Within the past year we have definitely seen an influx of smartwatches hitting the market. Where it looked to be an area that wasn’t going to be tapped into, now mobile companies have been trying to break the wall and be that watch everyone needs. Pebble was holding it down until we started to see some heavy hitters such as Sony, Samsung, and now LG. What makes LG different from the others(besides Samsung) named is that it’s running with Google’s recent Android Wear OS. We should Android Wear going forward on devices such as Motorola and others. Also LG wants your watch to look like more of an actual watch then a device. Is the G Watch the G you need in this wearable war?
The LG G Watch has a simplistic styling to it. It’s a square-shaped device with two removable rubber straps attached. There are no buttons anywhere on the device and all functions must be done through the screen itself. I mean there is one tinny tiny button if you flip the watch over but that’s really just a reset button if all else fails. Also on that backside you will notice 5 charge spots for attaching to the included charger. I actually like the ability of just placing it on the charger and taking it right off. Just make sure it’s on a stable surface or could easily come off. The LG G Watch is graded IP67 certification for dust and water resistance and I have got caught in the rain with it and been fine.
Quick Tech Specs: The LG G Watch has a 400mAh battery, Qualcomm Snapdragon 400 processor, 512MB RAM, and 4GB Storage. I haven’t experienced any lag on this device which is a plus. Also its using Bluetooth 4.0 LE to help take some strain off battery life.
The display is IPS LCD and sized at 1.65in (42mm) with 280×280 pixels in RGB matrix colors. The display itself looks good and has been pretty legible and I have not had issues reading any texts, or viewing any images on it. Unless you’re in the sunlight where the LG G Watch is deemed almost unviewable. Unfortunately its sunlight viewing doesn’t hold a candle to the Qualcomm Toq. Surprisingly as well Samsung’s smartwatches still have the best looking displays with their AMOLED screens. Just with that you can expect the battery life to last longer on the G Watch then it does on Samsung’s Gear Live. It’s “Always On” display does great in going into a dimming mode when not in use and keeps that battery pushing.
So like the Samsung Gear Live, the LG G Watch uses Android Wear. If you are unfamiliar, Android Wear is supposed to give you all the functionality you’d normally get from Android’s actual OS they use on their mobile devices. If you are used to Google Now’s “Cards” then you will feel right at home. Notifications pop up in a “card” style and you will get it for just about anything. Texts, Tweets, IFTTT, Calendar, you name it you get it. Some have decent options such as Hangouts where you can do actual voice commands and it will send it back in a IM. Even though sometimes it says it sends and actually doesn’t. I just wish the option was available in other message options such as texting for instance. The system is quirky at times as well. You might want to read a message and it will show another message and doesn’t sync probably, or they may even be older messages that didn’t combine with the others.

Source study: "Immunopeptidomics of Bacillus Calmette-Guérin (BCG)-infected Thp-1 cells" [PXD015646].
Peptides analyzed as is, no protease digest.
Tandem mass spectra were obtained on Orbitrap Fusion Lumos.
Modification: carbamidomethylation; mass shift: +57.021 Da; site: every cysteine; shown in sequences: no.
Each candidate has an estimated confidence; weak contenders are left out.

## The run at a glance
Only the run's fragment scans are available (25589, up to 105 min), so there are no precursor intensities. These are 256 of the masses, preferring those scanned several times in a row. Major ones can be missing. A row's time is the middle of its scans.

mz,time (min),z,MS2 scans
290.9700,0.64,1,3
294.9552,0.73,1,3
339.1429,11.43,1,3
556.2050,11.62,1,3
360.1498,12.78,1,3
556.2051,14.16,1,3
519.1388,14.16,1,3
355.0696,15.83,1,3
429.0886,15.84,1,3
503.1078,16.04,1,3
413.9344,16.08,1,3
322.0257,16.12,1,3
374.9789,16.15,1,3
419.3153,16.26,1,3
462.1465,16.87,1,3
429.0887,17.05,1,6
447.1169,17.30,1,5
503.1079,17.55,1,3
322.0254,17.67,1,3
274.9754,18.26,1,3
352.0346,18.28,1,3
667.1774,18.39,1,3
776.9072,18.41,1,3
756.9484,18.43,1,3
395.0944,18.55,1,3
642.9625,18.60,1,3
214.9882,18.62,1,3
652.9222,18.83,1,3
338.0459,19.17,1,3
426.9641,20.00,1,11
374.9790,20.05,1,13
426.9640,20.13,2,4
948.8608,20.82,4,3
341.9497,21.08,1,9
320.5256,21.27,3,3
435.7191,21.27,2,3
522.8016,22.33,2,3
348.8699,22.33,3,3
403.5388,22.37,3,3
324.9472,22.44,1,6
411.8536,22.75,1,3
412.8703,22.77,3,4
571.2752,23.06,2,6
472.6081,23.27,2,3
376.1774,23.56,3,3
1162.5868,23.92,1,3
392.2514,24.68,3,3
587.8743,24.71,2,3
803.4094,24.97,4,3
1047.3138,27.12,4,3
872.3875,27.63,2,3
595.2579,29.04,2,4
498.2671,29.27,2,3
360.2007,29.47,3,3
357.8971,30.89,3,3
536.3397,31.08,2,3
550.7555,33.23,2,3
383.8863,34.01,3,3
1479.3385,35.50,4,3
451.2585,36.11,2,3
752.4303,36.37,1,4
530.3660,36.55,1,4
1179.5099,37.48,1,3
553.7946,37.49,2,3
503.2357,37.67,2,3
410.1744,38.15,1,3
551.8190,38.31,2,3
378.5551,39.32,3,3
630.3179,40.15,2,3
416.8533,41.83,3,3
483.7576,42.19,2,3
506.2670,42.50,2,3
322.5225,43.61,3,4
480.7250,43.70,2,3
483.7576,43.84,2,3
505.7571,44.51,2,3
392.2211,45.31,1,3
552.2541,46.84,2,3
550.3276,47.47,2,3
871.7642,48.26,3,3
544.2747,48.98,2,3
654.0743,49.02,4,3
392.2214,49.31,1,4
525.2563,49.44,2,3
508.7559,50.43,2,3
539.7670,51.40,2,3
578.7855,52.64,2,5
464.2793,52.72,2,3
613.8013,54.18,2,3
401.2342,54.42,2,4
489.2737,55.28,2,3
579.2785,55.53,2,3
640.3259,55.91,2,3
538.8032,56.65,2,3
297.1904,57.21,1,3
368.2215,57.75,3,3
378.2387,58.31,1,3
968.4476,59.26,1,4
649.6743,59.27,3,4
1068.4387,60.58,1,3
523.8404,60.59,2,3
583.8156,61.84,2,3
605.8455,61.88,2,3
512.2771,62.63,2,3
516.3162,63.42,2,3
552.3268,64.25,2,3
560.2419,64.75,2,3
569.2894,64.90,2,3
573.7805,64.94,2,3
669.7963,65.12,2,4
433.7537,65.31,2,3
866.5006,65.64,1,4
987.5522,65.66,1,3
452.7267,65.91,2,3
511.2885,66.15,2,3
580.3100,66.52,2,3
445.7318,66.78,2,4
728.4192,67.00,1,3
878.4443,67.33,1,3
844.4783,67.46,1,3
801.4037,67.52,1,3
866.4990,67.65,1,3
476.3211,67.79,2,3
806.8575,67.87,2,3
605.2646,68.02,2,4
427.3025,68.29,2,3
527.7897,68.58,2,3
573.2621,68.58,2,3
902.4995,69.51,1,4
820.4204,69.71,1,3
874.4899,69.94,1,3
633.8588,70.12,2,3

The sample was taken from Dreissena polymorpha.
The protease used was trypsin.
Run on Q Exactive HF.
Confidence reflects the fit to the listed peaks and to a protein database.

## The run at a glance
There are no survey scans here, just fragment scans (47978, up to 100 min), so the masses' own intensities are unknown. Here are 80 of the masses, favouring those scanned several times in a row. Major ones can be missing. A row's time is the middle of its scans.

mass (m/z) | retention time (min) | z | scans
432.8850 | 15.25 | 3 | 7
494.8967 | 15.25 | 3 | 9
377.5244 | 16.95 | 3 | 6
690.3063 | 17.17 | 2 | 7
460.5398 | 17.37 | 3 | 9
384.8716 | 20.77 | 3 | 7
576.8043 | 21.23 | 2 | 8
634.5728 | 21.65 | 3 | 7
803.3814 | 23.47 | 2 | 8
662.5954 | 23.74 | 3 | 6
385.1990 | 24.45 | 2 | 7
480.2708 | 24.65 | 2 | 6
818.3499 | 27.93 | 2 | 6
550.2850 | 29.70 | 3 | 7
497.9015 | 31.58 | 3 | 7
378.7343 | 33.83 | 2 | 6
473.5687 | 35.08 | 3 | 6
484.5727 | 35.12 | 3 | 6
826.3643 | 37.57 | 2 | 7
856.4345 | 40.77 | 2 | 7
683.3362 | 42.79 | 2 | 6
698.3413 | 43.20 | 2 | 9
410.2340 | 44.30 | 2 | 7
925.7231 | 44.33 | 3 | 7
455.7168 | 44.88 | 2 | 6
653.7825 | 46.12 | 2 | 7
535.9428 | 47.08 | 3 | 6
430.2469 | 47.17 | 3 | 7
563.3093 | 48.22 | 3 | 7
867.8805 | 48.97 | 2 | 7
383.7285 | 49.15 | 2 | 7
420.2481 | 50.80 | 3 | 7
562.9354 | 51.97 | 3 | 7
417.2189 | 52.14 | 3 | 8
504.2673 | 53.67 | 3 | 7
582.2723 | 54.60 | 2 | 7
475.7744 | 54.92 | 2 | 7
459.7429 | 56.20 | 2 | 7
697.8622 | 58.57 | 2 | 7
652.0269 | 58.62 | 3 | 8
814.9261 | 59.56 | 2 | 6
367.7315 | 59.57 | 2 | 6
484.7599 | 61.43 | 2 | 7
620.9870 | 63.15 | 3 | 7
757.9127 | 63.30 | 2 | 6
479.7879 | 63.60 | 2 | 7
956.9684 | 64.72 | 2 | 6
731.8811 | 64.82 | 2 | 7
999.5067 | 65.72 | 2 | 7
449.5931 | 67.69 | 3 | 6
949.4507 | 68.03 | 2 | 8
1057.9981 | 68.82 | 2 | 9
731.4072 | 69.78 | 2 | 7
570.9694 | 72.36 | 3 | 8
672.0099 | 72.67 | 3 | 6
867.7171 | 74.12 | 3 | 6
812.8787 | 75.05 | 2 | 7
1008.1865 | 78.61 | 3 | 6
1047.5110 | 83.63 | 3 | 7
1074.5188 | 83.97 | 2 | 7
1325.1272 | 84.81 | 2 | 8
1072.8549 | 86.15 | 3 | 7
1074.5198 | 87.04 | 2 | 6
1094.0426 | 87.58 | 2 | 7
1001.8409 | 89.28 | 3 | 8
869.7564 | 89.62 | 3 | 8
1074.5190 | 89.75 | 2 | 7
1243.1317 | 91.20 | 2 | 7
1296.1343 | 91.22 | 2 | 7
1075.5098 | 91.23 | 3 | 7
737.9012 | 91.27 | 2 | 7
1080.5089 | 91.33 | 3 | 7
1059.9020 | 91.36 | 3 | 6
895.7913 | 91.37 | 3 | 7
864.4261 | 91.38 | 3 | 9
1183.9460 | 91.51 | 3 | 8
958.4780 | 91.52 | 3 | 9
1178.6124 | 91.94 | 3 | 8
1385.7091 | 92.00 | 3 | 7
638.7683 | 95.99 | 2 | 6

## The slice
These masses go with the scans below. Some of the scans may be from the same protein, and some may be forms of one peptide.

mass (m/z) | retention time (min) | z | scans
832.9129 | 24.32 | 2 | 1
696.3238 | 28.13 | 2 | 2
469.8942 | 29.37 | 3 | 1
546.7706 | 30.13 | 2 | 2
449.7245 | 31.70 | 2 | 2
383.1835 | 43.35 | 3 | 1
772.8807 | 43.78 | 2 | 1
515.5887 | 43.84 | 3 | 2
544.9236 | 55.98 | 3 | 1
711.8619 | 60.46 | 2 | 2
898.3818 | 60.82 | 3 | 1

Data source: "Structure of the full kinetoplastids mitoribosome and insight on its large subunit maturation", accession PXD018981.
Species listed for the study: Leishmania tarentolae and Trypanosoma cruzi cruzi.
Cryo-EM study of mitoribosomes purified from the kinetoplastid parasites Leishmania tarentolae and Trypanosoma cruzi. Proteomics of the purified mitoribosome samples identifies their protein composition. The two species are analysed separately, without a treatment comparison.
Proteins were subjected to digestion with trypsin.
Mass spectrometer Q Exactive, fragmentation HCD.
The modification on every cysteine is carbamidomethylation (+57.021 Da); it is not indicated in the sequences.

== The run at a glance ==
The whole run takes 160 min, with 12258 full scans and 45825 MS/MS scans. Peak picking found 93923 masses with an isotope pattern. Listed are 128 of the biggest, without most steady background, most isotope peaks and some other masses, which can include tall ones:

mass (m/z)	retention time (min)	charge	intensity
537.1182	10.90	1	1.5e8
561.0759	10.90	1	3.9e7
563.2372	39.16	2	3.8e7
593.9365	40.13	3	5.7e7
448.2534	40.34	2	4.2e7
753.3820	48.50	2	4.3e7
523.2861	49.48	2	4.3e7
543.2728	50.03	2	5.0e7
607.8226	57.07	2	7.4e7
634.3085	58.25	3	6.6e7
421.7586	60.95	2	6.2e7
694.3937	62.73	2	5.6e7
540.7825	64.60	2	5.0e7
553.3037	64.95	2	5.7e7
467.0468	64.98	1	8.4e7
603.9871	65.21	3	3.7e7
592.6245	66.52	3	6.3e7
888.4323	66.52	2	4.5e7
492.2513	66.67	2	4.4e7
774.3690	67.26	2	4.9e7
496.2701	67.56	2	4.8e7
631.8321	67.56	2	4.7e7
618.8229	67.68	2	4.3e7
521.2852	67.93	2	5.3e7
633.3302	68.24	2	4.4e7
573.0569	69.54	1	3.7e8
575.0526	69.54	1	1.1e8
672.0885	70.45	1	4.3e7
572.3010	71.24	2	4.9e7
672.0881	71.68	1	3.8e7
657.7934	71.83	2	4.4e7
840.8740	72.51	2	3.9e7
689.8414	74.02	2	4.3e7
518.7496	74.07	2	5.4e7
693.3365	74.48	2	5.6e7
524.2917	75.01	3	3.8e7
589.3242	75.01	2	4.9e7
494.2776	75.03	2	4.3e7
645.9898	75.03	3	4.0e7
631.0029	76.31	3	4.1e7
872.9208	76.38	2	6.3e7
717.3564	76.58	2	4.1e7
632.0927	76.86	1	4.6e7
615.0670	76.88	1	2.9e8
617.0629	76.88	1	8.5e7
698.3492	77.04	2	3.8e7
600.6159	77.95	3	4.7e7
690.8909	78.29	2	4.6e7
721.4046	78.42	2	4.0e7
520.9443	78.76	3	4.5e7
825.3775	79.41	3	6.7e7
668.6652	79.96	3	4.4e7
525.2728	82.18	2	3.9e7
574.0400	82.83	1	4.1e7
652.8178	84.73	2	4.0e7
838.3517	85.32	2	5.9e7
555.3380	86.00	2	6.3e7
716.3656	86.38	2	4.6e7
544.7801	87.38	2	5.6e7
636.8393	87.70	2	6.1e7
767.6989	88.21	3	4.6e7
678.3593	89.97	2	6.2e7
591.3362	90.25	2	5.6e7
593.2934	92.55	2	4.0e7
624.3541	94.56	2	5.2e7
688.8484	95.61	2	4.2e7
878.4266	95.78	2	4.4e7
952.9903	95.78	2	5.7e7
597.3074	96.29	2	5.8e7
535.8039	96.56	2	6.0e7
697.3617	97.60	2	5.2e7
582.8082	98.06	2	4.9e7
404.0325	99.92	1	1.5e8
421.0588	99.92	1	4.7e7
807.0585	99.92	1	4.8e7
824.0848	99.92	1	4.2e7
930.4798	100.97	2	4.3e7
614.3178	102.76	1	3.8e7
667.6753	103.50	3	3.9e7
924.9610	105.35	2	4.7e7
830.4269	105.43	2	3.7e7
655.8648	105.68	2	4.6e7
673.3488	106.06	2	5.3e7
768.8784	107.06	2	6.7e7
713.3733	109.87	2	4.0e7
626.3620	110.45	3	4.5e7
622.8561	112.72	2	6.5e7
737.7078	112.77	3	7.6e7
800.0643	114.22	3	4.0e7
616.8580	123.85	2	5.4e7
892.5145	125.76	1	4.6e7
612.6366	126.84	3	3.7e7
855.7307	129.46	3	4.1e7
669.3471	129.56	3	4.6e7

But even with its buggy OS, I’m still a fan of Android Wear. It’s new and will take some getting used to and at least we know since its going to be on a lot of smartwatches we can expect continued support across all boards. It has a slight learning curve and could use some better options to get to some of your apps on it but third-party support has been growing. Some apps to take a stab at would be PixtoCam, Convergence Watch Face, and Wear Mini Launcher. The Wear Mini Launcher is great for getting access to some apps right on the spot which is sorely hard to do on Android Wear unless you keep that card up.
Since getting the LG G Watch I have actually used it a great deal. Actually more than I expected. Its pretty light and doesn’t put too much strain on the wrist. The ability to not have to grab my phone all the time is a plus. It counting steps is highly inaccurate though. I found myself at my desk typing and it was counting just based on my wrist movements.
Battery life has been decent with me getting a day off it with the display always on. If I leave the display off I may get a day and a half to two days on it. I don’t expect getting 3-5 days like i did from the Toq based on the constant notifications on the G Watch. I did love how I had been using my Chromecast for Netflix and since I did it through my HTC One M8 phone I was able to pause and play through the G Watch.
The LG G Watch is nice addition to the world of wearables. While others have been pretty out there with their styles, LG keeps it simple and to the point with theirs. Depending on the type of consumers though this may help or hurt them. There are those that love flash and that’s something the G Watch doesn’t have. Battery life is on point for what you expect out of a watch rapidly giving you updates just make sure to charge it every night. I am surprised they are charging $29.99 more then the Samsung Gear Live which has a better display and a heart rate monitor. This is LG’s 1st attempt at a smartwatch with a newly created OS so I expect some growing pains and think things will be better whenever the LG G Watch 2 rolls around.
The LG G Watch is available on Google Play for $229.99 in Titan Black or White Gold.